Page 8 - Feb 2015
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Page 8

• What is expected of me?
These are all the basic questions such as: When do we meet? How should I dress? Who's who in the lodge?
What are the fees that I will have to pay? What's a Warden or Steward or Deacon and what do they do, etc.

• What do I have to do next?
Once the basic questions are dealt with, the next stage is to ensure an understanding of the relationship of the
three degrees and the symbolic meaning of each as he completes them. It is only with a full understanding of
our ceremonies and their meanings that a new brother will come to understand the essence of Masonry.
Without this, he will never become fully engaged in the Craft, making it very difficult for him to maintain
further interest.

• Do I belong here?
This is when the question arises - Now that I understand it, do I fit in and is this really for me? The answer to
this can only be yes if the previous two
topics have been thoroughly answered and explained. This is an ideal time for the mentor to ask the candidate
if he would like to be involved in taking
a part in a future degree and to encourage him to participate in the social activities of the lodge.

• How can I advance?
At this stage we have a brother who has completed his degree work, has struck a happy balance with his work,
home, and Masonic life, and wishes to progress further. This progression could be up the ladder towards
Worshipful Master in his lodge, or advancement in the several appendant bodies of our organization. At this
point, it is the duty of his mentor to explain both the rewards as well as the responsibilities and obligations of
his proposed path, and to provide support and encouragement whenever required.

Sounds great, but from a practical standpoint, what should I as a mentor be doing?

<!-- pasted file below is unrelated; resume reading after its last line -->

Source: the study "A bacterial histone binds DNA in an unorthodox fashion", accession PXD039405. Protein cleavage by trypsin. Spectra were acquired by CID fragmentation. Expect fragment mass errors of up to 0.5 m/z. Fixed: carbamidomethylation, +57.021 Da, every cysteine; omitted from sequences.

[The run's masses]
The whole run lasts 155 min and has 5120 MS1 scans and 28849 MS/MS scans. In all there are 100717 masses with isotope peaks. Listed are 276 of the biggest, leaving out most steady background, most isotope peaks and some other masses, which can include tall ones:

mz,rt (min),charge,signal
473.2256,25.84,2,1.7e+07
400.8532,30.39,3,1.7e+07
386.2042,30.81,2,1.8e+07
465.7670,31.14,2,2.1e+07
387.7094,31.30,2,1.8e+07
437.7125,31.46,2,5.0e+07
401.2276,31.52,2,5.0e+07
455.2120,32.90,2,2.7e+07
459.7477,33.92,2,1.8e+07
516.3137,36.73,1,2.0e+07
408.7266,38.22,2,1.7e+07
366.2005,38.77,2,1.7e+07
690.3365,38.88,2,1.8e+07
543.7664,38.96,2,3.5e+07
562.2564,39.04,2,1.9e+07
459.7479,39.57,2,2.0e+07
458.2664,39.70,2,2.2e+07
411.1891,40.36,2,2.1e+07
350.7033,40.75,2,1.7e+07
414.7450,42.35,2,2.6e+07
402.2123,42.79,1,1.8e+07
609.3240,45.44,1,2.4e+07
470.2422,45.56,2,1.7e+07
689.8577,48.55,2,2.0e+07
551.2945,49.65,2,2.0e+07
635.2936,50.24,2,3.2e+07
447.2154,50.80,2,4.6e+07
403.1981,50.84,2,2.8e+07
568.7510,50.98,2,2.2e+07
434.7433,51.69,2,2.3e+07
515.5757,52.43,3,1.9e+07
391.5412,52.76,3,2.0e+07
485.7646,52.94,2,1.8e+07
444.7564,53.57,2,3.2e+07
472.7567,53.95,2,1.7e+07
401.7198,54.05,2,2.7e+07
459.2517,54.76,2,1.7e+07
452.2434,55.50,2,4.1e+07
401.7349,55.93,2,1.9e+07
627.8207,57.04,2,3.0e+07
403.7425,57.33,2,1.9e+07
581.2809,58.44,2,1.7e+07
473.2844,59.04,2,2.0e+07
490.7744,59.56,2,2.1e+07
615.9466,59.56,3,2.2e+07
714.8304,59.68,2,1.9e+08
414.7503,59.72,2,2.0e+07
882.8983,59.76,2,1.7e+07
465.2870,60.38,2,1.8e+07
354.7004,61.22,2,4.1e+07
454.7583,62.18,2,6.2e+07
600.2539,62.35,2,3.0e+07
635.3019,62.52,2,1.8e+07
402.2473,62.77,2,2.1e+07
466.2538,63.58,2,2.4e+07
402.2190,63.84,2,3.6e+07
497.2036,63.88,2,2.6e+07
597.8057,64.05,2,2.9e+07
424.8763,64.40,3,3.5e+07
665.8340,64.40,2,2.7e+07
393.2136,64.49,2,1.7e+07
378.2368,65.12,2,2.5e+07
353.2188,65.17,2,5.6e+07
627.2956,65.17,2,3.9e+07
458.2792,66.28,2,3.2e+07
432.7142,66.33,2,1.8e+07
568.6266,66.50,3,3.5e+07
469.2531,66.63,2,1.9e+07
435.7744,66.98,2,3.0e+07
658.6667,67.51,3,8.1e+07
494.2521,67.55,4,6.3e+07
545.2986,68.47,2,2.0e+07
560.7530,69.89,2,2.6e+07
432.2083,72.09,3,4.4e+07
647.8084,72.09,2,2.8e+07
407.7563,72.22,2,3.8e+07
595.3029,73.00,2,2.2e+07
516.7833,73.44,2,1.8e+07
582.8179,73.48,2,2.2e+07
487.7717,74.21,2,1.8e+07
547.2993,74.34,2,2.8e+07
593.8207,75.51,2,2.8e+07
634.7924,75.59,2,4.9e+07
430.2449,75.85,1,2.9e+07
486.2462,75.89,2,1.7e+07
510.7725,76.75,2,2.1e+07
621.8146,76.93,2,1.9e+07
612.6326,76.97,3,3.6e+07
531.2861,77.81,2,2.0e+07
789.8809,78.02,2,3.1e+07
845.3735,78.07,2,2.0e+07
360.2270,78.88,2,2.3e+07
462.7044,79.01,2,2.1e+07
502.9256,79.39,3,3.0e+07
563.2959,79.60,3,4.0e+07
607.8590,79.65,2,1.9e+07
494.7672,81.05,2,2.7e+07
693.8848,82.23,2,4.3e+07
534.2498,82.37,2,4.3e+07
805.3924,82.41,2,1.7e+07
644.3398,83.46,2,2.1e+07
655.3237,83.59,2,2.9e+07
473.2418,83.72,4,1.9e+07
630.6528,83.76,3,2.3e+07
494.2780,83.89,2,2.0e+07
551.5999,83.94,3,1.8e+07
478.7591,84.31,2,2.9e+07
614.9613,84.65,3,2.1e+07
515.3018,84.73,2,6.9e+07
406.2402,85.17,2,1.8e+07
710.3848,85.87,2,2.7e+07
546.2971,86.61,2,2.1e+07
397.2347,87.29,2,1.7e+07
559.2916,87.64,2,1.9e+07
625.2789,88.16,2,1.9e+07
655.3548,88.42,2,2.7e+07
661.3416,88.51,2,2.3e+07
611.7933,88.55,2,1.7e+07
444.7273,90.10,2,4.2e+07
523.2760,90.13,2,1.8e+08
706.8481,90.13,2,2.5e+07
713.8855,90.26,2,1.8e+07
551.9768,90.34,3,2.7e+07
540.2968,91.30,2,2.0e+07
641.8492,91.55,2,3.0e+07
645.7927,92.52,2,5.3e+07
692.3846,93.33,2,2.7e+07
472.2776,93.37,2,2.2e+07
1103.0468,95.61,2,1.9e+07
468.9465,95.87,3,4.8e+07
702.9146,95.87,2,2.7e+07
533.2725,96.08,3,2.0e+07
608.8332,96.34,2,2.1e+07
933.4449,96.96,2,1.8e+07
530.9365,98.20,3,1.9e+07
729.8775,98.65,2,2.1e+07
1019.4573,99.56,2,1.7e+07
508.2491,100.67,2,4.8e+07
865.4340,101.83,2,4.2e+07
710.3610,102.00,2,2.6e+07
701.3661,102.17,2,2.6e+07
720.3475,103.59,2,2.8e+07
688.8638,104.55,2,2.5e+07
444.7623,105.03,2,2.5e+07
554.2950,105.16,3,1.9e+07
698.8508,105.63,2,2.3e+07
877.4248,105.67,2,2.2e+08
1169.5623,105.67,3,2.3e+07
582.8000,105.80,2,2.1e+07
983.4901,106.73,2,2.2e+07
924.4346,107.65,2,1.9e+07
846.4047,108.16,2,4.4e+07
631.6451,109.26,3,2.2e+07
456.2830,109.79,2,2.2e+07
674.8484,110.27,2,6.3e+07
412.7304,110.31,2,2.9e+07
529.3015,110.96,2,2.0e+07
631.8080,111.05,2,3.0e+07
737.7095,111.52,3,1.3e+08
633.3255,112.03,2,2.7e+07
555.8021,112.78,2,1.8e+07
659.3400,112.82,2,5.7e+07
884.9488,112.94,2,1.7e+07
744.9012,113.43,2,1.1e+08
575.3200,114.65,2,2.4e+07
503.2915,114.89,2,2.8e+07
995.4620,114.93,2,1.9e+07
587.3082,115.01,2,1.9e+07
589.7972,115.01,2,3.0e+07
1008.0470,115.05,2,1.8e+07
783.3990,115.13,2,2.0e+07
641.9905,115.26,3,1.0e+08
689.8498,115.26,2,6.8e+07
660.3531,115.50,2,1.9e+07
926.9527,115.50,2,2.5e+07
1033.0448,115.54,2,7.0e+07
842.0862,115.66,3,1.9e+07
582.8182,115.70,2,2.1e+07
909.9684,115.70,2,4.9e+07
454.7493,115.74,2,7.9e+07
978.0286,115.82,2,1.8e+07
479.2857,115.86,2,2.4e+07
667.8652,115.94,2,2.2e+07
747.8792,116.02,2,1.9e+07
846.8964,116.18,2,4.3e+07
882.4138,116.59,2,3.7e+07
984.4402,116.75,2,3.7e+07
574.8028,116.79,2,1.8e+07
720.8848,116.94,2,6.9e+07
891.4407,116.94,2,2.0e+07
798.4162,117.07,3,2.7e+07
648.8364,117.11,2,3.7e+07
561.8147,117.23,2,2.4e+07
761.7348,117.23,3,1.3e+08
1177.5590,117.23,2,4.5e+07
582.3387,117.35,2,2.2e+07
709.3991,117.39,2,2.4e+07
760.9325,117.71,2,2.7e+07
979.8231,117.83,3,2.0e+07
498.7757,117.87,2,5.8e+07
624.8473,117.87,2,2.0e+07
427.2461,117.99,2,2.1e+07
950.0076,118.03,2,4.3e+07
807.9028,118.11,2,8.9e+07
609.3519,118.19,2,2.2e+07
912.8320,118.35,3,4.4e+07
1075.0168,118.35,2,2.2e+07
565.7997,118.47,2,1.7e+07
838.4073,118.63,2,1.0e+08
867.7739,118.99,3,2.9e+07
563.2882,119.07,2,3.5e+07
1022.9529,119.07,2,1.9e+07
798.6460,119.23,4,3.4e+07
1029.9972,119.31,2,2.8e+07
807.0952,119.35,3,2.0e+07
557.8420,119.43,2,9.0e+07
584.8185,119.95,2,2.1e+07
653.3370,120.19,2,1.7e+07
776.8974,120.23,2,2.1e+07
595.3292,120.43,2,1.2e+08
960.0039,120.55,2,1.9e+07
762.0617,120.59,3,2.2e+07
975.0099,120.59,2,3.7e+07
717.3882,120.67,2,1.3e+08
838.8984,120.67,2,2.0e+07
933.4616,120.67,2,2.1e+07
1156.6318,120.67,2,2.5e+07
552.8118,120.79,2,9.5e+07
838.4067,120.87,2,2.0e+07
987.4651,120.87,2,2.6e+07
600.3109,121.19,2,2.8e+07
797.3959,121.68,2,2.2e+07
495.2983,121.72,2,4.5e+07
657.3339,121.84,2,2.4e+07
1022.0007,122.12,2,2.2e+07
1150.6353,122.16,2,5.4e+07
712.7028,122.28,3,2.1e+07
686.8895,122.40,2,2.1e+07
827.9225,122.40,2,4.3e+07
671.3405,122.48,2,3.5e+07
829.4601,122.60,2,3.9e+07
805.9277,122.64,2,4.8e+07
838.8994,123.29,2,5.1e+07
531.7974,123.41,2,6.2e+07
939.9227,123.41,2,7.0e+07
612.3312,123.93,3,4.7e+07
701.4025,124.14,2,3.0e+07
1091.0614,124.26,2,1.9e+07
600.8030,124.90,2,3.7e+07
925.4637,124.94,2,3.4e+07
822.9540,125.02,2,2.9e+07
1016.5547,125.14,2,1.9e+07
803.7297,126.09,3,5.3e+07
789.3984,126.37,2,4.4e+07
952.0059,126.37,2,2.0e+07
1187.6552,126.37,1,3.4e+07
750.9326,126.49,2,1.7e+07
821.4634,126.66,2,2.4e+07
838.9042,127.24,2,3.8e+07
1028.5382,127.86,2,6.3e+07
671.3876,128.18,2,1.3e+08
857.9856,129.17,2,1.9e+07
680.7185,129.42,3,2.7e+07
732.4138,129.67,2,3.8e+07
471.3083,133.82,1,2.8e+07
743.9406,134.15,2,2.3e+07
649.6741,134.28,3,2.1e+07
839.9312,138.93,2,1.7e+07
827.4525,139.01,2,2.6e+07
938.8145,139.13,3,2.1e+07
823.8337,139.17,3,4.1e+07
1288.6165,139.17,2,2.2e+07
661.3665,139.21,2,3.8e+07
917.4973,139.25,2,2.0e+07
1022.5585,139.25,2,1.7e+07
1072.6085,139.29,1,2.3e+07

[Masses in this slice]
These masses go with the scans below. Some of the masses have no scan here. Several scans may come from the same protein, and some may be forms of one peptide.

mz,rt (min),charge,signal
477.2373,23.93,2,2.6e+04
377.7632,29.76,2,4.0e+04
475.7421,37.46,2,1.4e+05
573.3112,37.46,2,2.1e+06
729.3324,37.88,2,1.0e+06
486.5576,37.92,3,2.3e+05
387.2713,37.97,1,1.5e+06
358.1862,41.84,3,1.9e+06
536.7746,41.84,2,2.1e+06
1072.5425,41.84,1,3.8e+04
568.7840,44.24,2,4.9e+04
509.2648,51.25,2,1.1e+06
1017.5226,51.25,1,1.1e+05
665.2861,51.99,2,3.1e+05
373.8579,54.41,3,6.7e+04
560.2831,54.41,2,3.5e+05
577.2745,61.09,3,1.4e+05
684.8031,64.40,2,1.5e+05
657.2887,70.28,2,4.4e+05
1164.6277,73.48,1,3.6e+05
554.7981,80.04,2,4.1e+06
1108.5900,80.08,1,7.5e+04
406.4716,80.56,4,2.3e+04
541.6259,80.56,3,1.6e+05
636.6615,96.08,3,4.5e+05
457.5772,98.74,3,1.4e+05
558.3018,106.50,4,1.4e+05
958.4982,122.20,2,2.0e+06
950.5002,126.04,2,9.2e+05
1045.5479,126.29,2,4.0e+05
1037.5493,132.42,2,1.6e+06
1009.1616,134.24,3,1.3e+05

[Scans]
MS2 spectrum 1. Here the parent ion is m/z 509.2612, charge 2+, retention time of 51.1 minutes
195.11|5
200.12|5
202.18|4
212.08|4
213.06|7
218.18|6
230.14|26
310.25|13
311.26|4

As an absolute minimum, it is important to meet with the candidate before and after each degree ceremony to
put him at ease and to answer any questions he may have. You should be prepared to act as his guide during
these times just as the Senior Deacon acts as his guide during the actual conferral of his degrees.
To accomplish this, a mentor should:

    • Ensure that you are seated next to the candidate when appropriate during the lodge meeting -make him
      feel at ease

    • Ensure you are seated next to the candidate during refreshment or meals and introduce him to others
      present - make him feel welcome

    • Be prepared to assist the candidate in his proficiency work and keep in contact with him outside of lodge
      meetings

    • Explain Freemasonry - its structure, offices, ceremonies, usages, and symbolism
    • Take a supportive interest in the progress made by the candidate. Congratulate him on his progress and

      encourage him to develop it even further.
    • Encourage and help the candidate to learn the ritual as he progresses in the lodge - not just the words,

      but more importantly their meaning

The amount of time necessary will vary considerably from candidate to candidate according to their level of
self confidence and their ability to digest the vast amount of material presented to them. Nevertheless, even
with the most confident of candidates, considerable work is involved and you should not consider becoming a
mentor unless you are able to make a real commitment in terms of time.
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